CFO Sink applauded the entrepreneurial spirit of Florida’s farmers, and talked about the need for state government to enact policies that ensure Florida remains a land of opportunity for them. She cited the need for increased funding for agricultural research, and how Florida’s family farms could help make our state a leader in the biofuel industry. She also noted that agricultural will be an essential part of creating a strong economic foundation for Florida and thanked the farmers in attendance for helping our state get through these challenging times.
CFO Sink and Dale McClellan with the Hillsborough County Farm Bureau.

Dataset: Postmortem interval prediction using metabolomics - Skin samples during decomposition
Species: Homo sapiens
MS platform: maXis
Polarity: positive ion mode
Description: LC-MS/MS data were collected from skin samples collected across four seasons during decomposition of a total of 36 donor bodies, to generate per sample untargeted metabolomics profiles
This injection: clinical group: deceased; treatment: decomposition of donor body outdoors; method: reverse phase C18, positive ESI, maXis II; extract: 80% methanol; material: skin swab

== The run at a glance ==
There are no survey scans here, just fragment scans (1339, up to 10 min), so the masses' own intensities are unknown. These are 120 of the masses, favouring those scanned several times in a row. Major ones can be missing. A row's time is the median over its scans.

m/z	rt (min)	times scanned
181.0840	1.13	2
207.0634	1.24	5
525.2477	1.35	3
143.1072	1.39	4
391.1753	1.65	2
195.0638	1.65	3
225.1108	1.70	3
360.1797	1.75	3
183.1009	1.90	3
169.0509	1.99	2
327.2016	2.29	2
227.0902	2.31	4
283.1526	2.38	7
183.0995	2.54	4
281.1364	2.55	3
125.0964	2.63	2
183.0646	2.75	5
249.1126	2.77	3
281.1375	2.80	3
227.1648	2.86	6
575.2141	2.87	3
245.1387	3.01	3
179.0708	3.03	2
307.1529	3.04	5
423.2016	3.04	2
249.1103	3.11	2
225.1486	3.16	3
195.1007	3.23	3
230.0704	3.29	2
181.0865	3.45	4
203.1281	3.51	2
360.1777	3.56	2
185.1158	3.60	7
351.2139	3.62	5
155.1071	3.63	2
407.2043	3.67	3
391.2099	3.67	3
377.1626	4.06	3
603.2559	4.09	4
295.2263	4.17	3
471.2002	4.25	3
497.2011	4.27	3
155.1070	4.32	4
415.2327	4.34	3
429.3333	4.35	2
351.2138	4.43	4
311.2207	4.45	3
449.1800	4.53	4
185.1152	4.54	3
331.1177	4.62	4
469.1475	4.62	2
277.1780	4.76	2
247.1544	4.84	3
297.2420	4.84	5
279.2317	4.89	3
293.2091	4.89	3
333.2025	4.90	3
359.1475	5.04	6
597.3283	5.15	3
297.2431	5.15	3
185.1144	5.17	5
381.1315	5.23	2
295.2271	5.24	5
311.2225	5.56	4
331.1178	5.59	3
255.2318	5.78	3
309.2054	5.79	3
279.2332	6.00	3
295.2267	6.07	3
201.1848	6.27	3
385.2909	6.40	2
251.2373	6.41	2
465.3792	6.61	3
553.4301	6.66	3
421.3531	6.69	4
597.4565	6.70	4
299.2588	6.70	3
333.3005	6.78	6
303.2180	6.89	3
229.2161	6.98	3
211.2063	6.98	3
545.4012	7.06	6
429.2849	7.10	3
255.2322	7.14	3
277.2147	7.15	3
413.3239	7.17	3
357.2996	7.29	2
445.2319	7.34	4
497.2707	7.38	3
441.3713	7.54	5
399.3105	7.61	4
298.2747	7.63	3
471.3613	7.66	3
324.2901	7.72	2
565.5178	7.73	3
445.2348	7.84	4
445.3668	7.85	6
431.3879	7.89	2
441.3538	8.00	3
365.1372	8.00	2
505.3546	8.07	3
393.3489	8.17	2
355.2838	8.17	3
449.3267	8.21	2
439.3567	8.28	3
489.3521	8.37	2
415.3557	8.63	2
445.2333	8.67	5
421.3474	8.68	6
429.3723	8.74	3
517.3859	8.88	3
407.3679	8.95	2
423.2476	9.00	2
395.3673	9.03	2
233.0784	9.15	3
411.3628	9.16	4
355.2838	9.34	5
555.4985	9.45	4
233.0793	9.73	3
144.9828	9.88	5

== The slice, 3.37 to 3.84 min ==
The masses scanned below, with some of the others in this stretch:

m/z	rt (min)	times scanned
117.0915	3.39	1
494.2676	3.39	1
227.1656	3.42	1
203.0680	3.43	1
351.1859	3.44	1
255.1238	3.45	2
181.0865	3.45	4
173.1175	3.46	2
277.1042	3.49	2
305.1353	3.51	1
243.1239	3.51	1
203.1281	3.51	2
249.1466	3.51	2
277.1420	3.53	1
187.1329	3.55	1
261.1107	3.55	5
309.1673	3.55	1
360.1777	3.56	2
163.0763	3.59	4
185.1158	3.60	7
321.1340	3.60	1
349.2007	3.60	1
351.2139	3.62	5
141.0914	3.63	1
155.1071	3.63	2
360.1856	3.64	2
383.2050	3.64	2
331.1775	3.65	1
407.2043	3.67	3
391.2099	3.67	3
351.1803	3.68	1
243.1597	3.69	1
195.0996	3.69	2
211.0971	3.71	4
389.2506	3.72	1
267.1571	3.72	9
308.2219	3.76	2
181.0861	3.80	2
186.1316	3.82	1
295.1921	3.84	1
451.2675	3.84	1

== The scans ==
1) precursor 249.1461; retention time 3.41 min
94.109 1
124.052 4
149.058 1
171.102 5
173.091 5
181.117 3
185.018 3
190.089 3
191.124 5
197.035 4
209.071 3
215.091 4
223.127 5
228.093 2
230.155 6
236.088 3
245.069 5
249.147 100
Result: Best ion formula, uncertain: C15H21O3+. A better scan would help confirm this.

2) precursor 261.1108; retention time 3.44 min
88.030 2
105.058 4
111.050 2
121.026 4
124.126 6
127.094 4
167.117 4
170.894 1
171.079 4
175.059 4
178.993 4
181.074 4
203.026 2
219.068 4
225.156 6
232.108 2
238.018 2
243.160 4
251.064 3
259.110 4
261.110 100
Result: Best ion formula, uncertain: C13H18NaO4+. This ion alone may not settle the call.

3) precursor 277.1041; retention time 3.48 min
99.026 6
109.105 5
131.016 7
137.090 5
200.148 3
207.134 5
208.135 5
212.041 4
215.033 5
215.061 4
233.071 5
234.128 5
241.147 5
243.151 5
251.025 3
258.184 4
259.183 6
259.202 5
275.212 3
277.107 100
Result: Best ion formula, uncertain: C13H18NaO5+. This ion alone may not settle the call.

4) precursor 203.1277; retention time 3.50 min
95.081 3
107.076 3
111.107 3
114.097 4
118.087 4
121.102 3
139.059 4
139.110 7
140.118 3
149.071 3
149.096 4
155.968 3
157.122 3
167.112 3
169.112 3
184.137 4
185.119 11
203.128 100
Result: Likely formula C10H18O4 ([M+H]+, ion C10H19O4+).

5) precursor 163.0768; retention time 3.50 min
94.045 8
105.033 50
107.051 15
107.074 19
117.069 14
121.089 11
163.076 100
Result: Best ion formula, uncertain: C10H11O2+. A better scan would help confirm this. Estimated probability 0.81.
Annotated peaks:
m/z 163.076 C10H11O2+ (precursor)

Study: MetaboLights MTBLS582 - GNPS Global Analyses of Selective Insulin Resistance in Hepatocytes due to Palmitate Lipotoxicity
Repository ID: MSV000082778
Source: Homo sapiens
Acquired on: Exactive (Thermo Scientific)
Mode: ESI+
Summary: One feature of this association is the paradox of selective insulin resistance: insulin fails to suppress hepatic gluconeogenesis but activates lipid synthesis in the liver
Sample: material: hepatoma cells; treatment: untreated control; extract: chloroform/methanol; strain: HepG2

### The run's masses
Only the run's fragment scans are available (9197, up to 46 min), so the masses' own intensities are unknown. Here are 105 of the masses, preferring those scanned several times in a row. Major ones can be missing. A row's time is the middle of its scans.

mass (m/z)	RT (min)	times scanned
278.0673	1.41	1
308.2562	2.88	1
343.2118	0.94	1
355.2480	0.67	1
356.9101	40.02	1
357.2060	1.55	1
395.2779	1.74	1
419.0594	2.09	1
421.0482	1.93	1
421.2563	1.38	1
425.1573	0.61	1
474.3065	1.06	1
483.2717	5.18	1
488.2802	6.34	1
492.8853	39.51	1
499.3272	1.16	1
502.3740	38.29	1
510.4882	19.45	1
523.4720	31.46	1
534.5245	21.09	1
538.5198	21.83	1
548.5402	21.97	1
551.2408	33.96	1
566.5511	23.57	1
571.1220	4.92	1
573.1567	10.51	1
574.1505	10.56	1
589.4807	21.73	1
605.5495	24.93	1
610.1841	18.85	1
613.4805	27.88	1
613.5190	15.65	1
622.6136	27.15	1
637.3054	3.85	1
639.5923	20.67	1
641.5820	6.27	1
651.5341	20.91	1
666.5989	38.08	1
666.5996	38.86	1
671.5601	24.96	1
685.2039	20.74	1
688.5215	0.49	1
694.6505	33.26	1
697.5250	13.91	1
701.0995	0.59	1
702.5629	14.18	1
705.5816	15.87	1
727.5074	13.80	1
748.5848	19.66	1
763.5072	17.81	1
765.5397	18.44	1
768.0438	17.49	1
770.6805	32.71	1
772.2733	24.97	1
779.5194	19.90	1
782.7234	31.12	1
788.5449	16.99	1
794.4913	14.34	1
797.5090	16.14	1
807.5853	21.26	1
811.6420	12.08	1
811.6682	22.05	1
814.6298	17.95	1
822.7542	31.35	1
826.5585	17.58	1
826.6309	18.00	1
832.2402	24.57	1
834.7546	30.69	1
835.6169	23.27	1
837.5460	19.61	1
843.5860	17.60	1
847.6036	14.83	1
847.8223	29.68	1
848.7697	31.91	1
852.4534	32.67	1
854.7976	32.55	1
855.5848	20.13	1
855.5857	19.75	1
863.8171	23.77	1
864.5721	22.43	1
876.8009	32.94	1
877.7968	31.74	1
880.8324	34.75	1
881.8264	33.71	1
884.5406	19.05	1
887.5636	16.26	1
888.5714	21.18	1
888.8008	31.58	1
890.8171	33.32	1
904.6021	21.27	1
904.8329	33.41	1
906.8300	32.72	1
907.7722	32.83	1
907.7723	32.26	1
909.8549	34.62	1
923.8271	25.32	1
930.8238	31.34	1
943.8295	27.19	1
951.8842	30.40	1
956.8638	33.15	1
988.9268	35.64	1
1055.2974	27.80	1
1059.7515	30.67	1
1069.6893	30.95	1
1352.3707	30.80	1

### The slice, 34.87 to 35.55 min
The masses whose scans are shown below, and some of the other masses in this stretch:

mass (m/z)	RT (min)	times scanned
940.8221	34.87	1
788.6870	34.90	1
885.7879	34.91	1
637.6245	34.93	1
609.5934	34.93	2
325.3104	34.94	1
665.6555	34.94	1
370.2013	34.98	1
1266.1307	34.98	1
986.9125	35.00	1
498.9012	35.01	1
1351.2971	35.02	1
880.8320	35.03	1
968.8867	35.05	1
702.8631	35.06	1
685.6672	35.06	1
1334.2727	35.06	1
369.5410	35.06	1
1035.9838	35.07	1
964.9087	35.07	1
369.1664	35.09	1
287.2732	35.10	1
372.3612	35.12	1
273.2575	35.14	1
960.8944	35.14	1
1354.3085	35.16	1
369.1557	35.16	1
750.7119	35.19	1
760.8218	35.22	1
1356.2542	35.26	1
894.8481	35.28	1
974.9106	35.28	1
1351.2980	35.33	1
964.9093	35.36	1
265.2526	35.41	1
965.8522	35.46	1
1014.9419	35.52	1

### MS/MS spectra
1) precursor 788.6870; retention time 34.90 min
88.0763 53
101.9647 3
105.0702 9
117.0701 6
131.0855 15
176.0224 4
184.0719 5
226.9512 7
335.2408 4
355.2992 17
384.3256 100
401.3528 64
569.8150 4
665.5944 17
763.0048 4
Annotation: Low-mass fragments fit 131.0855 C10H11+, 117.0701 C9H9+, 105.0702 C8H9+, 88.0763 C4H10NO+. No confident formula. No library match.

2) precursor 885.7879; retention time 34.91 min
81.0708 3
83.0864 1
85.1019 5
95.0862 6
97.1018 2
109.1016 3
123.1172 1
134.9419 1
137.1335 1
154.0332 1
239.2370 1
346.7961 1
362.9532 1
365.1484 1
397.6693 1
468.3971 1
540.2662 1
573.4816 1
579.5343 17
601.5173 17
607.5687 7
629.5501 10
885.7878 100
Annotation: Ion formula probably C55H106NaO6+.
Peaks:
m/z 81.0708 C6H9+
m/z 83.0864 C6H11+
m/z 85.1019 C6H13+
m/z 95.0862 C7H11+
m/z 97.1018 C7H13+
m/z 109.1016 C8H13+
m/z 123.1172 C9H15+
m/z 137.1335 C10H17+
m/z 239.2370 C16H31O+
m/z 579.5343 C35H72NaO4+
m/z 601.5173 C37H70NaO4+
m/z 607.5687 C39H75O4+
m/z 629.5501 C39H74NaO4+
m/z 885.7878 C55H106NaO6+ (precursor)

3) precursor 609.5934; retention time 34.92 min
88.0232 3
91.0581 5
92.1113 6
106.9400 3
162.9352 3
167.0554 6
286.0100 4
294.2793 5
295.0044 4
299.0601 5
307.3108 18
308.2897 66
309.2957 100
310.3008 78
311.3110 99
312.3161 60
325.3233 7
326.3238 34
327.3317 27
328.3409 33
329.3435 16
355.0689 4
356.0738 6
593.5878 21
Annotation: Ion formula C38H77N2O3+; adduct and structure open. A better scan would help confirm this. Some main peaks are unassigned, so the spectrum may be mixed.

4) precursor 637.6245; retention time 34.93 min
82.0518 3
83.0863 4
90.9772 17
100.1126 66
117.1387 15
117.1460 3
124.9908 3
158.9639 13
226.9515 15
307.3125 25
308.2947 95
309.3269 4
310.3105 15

Florida CFO Alex Sink and the other members of the Florida Cabinet on Tuesday honored the 13-and-under and 15-and-under Tallahassee-Leon Babe Ruth Baseball Teams for winning the 2009 Babe Ruth World Series. The 15-and-under team presented CFO Sink with a baseball autographed by the entire team, and posed for photographs with the Cabinet.
Tallahassee-Leon Babe Ruth Baseball started in 1954. It is a non-profit organization which administers and promotes amateur baseball in Leon County, Florida, ages 13-15. The Babe Ruth League Inc. is the largest youth baseball organization in the world.
CFO Sink was the keynote speaker at the annual “Unity in the Community” Dinner hosted by Enterprise Flagler and the Flagler County Chamber of Commerce & Affiliates on Thursday evening in Palm Coast. CFO Sink praised the organizations for their successful partnership, and for providing an environment in which small businesses can thrive. She also noted her background as a business leader in Florida and the unique understanding she brings to government.